By Michelle Garren Flye

 

Take shackles and guns in a jungle—

Add a lifetime of service.

Make a decision no one likes

Because you feel it’s right.

Stir ‘til smooth.

 

Take a stand for someone else—

Even if it costs you your love.

Make a play for the disadvantaged

Because you know what’s right.

Blend all well.

 

Take a seat and keep it long past

When others have given up.

Make life difficult for those around you

Because they want you to go away.

Shake ‘em up.

 

Take care, false heroes and prophets—

You don’t belong in this dish.

Make your way to the right side of history

Before the heat gets turned up on you.

Fire it up.

 

Poem: Take a Knee

For the #KneelingMan. I heard you. My heart believes in you. #TakeAKnee.

 

Take a Knee

By Michelle Garren Flye

 

Red and White and Blue and White,

Symbol of long-forgotten bravery—

Of men who fought and men who died

For our right to be free…

 

To take a knee.

 

Salute no star whose unworthy light

Shines on the path of treachery.

Beware the stripes of men who delight

And celebrate their criminality.

 

Just take a knee.

 

What is a flag when democracy fails?

When leaders grub for riches at the feet

Of a false idol who demeans and defiles

All that once made us great?

 

No. Take a knee.

 

Take a knee, say a prayer

That God can save us now.

Plead forgiveness—

Your head must bow.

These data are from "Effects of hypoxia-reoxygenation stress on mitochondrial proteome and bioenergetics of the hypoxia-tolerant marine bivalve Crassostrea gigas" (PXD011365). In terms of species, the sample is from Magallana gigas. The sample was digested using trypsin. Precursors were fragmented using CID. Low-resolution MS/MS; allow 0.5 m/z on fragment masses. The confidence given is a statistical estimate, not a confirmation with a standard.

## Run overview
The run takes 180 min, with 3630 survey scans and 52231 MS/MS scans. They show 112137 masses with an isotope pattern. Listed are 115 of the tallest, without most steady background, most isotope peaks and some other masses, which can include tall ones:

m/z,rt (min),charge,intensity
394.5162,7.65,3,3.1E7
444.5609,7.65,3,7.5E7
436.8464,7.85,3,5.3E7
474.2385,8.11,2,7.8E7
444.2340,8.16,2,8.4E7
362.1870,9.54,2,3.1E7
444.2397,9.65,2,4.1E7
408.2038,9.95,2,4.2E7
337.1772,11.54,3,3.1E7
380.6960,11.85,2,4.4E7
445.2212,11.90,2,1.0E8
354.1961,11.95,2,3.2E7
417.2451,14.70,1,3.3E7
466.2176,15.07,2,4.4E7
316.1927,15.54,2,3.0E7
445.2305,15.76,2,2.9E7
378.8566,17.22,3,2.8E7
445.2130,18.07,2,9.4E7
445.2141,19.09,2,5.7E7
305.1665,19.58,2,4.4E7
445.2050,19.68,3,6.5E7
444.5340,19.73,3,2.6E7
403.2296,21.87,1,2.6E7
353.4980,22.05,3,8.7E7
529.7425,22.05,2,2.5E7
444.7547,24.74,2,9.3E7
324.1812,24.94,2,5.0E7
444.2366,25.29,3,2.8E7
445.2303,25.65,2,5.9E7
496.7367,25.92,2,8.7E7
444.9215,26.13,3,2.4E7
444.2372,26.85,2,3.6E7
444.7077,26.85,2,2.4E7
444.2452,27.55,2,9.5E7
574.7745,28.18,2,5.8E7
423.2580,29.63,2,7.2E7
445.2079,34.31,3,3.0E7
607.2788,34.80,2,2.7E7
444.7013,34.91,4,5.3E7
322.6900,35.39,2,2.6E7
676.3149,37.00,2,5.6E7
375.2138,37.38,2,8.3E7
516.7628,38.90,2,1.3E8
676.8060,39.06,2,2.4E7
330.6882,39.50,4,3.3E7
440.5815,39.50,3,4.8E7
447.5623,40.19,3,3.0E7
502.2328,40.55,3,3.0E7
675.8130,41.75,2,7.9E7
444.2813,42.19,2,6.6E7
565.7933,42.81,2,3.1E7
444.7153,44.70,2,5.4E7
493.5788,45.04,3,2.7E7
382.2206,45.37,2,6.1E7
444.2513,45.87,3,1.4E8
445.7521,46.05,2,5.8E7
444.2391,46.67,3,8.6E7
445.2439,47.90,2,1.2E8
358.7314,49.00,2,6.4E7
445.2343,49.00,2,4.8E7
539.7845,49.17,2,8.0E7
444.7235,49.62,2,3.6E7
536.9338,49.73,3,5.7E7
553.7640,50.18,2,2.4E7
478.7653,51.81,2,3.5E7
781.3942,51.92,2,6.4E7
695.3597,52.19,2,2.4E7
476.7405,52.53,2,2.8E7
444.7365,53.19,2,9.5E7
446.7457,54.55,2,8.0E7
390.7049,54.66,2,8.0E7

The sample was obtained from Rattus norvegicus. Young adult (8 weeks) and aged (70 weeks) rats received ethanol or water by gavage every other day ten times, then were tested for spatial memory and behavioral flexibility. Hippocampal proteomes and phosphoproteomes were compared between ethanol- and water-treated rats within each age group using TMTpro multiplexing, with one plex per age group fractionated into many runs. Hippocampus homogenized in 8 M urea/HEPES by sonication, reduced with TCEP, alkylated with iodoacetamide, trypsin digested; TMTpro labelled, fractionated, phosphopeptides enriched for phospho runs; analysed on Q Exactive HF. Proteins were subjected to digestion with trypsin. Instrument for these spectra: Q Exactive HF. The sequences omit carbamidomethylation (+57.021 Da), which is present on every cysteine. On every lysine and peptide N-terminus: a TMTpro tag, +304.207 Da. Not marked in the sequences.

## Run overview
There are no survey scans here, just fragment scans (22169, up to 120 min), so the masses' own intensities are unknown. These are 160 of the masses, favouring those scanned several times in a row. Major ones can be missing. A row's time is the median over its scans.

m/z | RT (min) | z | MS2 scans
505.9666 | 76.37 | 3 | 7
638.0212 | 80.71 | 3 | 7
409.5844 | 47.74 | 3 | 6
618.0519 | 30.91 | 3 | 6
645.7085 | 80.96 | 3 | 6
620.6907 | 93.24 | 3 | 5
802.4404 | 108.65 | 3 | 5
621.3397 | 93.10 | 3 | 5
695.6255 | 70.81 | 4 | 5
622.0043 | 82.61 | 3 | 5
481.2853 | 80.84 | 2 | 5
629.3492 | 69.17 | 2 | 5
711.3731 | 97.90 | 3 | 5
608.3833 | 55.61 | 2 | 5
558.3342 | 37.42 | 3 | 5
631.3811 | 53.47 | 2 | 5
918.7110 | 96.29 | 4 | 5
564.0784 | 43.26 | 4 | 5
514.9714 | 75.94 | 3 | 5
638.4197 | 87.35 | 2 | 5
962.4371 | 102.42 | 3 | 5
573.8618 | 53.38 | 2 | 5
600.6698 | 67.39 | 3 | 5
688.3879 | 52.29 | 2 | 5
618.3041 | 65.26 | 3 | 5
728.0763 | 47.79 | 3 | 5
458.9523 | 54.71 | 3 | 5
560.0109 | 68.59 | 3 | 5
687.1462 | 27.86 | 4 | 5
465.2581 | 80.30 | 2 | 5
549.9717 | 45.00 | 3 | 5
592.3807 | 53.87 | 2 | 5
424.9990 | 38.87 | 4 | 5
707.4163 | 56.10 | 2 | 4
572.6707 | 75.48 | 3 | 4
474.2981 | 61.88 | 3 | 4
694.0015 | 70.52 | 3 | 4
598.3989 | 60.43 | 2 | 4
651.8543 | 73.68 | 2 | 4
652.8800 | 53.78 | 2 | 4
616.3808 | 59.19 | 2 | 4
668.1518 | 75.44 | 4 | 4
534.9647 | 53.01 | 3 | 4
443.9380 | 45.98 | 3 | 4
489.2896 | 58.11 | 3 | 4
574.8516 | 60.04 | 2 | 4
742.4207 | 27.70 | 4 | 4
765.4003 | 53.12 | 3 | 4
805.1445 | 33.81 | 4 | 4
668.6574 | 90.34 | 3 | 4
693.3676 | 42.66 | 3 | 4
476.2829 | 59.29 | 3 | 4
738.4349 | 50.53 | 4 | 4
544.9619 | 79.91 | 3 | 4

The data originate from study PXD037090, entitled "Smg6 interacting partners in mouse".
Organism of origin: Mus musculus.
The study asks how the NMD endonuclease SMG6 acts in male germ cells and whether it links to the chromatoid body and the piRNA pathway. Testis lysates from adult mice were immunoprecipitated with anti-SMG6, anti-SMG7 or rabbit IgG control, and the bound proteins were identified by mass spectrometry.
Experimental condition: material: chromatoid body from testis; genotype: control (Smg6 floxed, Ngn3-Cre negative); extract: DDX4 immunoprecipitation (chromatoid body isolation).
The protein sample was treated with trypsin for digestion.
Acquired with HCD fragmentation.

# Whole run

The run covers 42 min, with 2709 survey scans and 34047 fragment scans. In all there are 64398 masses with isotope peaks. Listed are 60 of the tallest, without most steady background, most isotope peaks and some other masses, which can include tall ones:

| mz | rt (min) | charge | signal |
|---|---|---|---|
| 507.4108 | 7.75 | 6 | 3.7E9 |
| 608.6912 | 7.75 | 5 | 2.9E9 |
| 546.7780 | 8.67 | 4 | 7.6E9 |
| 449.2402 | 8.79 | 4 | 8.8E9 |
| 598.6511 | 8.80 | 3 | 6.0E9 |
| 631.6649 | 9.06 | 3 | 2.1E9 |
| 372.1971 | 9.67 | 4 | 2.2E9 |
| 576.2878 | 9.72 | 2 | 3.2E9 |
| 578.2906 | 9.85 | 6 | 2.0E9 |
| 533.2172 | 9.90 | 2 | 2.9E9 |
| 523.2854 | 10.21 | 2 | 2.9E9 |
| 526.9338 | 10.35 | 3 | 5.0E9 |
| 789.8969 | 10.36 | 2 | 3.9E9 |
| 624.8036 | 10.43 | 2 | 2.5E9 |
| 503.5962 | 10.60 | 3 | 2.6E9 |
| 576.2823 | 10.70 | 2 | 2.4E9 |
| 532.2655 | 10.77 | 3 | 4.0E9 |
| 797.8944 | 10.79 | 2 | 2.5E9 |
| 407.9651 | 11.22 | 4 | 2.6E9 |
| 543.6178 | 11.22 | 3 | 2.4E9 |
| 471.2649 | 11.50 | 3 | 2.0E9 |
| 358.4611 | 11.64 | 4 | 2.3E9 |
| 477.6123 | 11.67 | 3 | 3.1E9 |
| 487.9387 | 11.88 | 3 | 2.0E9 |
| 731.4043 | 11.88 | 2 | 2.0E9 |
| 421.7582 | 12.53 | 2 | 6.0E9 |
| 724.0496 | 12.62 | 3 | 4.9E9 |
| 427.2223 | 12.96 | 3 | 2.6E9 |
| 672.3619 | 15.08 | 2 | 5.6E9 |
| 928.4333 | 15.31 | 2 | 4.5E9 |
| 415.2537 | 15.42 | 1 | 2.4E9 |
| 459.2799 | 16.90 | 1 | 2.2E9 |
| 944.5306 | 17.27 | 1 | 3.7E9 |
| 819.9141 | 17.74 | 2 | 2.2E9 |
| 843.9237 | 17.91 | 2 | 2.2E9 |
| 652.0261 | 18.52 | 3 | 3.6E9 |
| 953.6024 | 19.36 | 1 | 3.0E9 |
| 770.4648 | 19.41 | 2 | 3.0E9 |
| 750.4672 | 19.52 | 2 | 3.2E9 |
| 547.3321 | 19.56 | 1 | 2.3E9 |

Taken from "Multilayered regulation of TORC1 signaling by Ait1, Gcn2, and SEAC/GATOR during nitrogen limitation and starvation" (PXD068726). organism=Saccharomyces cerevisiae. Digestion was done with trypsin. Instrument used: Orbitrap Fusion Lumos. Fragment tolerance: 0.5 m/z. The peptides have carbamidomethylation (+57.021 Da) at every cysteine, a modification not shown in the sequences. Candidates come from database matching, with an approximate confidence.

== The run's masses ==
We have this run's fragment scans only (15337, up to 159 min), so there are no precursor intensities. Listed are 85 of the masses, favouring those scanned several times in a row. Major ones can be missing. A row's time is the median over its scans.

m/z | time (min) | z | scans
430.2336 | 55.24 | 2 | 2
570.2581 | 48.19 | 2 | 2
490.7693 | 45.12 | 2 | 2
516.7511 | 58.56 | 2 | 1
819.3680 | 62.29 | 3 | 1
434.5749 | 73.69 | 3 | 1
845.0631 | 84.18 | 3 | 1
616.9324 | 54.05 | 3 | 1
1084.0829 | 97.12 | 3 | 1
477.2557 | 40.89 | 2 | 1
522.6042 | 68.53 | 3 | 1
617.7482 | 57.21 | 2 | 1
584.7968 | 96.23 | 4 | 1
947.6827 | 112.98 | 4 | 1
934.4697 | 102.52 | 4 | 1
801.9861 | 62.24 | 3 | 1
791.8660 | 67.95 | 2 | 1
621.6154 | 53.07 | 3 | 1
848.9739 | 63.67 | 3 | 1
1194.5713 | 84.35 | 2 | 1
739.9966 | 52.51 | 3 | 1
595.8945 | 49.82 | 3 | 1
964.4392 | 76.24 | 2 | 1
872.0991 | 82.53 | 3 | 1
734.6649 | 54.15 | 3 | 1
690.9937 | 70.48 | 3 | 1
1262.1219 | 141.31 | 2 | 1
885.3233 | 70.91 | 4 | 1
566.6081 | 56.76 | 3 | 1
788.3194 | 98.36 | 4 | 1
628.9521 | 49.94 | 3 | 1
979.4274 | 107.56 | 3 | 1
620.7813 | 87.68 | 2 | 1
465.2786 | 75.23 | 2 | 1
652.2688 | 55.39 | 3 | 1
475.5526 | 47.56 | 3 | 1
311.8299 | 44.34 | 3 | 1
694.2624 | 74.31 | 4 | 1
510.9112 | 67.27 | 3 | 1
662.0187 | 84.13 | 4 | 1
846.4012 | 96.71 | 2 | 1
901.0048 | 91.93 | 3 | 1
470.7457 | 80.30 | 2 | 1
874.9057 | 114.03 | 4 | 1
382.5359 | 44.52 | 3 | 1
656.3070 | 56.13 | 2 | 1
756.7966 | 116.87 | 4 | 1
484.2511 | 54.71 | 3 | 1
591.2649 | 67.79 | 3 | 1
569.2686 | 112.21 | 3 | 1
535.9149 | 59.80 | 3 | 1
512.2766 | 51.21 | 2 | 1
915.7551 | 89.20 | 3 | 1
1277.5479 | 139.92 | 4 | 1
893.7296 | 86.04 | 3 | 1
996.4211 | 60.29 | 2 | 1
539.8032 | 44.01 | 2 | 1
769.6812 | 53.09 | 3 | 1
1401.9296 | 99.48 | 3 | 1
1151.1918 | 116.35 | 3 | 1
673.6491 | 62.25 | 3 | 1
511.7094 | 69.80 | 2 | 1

Simply take a knee.

 

Ephesians 3:14 “For this reason I bow my knees before the Father.”

 

 

 

For Santa Fe High School…and all the others we’ve failed since Columbine

As a parent of teenagers, my heart breaks at these high school shootings and the texts exchanged between parents and children during them. In a way, this is found poetry, based on actual text messages, though I changed the wording so it could be between one parent and child. Please, please, when November comes, think about how long it will be before you are the one who receives that first text followed by the next desperate If-I-die one.
A Last Tenuous Connection
By Michelle Garren Flye
Someone shooting in the school.
I love you.
I’m coming.
Don’t. We’re on lockdown. You might get hurt.
My teacher is dead.
OMG. Stay quiet. Stay safe. On my way.
If I don’t make it, I love you and thank you for everything.
Don’t talk like that.
I’m so scared.
I know you are. I’m almost there.
No matter what I love you.
I love you too.
I’m here. Where are you?

Poem: Standard Haiku

I never really claim to be a poet, but I like writing poetry. I love haiku. Its beauty is in its simplicity. A rigid format that nonetheless lets you play within the boundaries.

 

Standard Haiku

By Michelle Garren Flye

 

We once held the Truth,

It squirmed away, leaving just

A bloody remnant.

 

Better than Justice,

Who left us what we didn’t

Use—her blinded eyes.

 

Oh, Morality!

What have you become? Twisted

Past recognition.

Poem: Next Time

imageNext Time

By Michelle Garren Flye

 

Save us, they whispered.

She barely looked up from work.

“You’re fine,” she said.

“Don’t worry so much.”

 

Save us, they pleaded.

The man in the suit waved them away.

“Make an appointment,” he replied.

“I’m too busy now.”

 

Save us, they screamed.

Their parents heard and wept.

“We’re sorry,” they mourned.

“So sorry we failed.”

 

Avenge us, they demanded—

And their peers raised their heads.

“You shouldn’t have died,” they declared.

“We’ll stop it next time.”